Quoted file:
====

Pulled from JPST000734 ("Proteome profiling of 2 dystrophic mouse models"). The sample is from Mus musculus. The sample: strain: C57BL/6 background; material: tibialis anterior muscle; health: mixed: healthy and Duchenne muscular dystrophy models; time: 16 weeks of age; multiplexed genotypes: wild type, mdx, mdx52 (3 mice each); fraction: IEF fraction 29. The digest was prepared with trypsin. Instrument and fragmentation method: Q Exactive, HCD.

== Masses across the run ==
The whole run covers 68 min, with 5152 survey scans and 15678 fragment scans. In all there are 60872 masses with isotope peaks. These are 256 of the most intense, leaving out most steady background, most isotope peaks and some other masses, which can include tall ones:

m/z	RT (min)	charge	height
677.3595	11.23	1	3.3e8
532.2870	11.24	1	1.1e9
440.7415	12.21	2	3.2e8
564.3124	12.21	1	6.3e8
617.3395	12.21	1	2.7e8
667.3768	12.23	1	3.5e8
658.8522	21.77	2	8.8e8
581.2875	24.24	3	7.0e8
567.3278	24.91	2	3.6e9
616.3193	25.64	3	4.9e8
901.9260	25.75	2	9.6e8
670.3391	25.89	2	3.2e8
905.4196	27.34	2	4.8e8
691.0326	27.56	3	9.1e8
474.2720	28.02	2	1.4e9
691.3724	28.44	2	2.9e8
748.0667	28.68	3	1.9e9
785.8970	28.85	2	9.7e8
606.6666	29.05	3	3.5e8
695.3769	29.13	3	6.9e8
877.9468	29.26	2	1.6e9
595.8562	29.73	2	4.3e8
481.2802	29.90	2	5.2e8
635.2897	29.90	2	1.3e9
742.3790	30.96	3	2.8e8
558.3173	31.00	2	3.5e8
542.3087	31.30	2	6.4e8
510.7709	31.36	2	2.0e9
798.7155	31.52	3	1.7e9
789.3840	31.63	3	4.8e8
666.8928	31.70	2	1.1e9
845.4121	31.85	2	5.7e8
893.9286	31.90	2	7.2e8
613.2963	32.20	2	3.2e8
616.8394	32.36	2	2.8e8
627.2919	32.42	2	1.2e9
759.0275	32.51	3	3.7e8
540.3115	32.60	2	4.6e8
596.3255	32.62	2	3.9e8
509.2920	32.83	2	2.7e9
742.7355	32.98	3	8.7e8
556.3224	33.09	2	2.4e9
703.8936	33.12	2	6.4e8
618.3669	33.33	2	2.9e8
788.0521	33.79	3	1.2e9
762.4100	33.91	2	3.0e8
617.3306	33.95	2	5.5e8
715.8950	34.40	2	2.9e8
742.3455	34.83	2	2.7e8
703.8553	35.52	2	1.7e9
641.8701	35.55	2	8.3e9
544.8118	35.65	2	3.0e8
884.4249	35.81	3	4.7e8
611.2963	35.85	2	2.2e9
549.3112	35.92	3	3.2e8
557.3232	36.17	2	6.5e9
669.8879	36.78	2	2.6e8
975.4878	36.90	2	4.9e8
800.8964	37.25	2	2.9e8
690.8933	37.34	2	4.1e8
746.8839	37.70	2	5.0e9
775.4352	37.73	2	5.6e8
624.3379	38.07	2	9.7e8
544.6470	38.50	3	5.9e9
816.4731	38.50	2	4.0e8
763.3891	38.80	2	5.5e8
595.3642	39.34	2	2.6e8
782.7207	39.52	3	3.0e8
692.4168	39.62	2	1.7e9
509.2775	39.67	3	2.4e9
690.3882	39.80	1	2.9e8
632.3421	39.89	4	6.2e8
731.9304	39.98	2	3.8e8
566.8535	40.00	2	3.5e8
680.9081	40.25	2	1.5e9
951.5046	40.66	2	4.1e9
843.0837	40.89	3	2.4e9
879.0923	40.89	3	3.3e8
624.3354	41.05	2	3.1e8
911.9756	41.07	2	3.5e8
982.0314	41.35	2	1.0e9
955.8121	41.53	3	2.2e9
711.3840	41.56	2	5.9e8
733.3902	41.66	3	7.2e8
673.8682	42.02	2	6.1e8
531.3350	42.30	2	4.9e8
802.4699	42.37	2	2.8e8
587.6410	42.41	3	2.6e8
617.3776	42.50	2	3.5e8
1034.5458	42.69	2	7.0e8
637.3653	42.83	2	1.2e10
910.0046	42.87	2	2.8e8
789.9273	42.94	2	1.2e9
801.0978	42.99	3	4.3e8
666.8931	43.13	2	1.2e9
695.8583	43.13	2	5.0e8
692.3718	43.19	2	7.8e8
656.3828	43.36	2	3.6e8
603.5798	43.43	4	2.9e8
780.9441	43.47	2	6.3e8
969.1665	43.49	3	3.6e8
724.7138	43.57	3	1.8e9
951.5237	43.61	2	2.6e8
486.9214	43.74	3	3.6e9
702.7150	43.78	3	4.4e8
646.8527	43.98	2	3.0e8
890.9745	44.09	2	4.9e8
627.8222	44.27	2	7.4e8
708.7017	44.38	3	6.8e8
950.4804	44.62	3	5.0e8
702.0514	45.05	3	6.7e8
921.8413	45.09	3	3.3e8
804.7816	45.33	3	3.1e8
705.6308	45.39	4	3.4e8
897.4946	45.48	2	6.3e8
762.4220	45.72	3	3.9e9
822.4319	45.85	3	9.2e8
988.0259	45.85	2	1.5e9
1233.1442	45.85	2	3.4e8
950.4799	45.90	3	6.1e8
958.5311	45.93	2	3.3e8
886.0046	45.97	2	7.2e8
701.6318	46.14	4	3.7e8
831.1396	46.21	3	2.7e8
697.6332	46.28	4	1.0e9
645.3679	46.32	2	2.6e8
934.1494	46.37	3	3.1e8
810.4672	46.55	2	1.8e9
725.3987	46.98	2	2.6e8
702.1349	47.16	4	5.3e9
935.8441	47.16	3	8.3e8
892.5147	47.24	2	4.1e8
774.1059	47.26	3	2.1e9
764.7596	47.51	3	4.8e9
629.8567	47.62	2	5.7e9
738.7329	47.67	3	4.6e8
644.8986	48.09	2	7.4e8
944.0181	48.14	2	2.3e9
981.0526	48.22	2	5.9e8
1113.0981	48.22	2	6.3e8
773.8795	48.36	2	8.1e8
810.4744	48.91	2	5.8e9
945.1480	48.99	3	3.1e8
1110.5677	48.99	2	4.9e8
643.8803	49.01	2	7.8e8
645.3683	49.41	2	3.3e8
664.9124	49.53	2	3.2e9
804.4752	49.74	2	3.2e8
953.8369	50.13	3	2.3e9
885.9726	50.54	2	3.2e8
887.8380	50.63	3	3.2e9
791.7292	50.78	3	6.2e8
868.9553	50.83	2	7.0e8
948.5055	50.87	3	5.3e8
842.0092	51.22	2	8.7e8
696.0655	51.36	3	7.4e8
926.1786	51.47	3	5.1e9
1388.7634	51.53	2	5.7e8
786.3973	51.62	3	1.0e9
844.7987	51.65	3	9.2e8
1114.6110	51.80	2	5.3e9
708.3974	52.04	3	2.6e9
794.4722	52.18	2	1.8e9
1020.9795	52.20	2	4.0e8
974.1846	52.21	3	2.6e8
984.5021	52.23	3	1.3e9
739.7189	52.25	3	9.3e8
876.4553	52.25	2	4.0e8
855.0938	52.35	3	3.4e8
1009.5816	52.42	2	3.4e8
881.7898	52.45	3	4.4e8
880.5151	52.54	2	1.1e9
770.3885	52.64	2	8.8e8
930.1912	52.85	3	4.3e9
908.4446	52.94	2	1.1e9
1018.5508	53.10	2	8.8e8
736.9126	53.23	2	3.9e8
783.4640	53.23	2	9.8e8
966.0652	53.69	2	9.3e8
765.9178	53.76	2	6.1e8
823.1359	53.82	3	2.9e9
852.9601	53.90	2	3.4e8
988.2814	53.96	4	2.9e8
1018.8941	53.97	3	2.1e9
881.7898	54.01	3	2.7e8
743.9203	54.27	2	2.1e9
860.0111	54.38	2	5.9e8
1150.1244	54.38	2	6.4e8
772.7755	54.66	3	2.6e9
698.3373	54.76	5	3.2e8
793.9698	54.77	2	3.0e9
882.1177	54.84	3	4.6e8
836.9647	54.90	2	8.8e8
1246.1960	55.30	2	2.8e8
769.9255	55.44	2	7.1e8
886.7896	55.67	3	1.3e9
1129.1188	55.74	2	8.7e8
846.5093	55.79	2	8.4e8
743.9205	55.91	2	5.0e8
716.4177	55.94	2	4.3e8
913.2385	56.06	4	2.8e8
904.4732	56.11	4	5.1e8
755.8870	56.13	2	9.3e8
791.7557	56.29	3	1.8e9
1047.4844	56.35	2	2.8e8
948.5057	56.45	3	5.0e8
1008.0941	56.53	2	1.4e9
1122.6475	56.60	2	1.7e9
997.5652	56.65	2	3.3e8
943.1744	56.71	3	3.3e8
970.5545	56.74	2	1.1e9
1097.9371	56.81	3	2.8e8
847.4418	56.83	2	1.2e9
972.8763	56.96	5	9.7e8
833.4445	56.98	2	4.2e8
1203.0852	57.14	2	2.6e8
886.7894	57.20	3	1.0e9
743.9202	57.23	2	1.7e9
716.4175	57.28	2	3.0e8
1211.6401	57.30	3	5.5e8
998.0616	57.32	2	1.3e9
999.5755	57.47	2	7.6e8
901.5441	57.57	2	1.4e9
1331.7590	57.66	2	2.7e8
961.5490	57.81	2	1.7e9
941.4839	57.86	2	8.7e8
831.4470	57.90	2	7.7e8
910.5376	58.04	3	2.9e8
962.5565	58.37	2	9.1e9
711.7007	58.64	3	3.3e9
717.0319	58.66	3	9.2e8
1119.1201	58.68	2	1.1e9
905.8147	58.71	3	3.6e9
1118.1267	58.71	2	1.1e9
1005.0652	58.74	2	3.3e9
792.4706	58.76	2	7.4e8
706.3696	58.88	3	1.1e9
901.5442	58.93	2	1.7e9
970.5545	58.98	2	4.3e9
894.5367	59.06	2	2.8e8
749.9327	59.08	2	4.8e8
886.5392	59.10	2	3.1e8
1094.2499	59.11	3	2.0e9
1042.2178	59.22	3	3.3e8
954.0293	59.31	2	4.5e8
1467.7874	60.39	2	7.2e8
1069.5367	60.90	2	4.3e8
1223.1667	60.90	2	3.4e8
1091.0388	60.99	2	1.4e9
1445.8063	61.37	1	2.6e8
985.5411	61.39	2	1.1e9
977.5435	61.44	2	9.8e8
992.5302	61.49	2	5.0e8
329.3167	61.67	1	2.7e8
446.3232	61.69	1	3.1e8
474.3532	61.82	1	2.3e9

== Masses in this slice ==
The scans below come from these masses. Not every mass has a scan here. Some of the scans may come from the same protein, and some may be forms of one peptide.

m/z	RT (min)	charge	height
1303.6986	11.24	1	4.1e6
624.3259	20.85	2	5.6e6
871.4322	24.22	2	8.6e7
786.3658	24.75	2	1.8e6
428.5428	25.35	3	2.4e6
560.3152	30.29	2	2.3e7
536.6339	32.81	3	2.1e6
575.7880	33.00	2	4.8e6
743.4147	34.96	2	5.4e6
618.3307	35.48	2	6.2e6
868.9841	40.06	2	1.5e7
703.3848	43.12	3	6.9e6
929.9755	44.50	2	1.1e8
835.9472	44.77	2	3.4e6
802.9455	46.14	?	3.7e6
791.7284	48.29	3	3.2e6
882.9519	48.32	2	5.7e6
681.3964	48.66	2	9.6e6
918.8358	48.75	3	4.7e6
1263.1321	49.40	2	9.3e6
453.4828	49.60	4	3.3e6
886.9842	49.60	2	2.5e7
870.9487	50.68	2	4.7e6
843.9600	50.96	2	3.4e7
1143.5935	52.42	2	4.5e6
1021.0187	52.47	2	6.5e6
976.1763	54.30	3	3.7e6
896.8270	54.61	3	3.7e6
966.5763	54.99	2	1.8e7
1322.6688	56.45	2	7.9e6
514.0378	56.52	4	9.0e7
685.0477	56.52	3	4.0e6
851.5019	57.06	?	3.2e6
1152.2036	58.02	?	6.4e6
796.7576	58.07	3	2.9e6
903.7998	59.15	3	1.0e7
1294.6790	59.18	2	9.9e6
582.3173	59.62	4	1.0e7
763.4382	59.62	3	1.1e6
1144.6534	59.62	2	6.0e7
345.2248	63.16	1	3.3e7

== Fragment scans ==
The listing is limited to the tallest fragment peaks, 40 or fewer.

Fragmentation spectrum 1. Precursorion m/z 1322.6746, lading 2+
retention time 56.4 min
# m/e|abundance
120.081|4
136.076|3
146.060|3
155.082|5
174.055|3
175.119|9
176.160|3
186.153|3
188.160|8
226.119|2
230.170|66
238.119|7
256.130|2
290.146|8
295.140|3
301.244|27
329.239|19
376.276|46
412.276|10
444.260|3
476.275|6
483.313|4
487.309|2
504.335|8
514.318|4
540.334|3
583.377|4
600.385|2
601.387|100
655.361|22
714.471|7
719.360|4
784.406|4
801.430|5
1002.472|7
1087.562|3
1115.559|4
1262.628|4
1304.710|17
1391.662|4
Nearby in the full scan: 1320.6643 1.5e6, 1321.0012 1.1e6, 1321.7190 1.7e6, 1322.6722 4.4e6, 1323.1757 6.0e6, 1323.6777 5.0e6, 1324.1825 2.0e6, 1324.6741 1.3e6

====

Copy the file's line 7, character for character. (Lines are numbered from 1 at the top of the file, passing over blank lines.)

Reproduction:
440.7415	12.21	2	3.2e8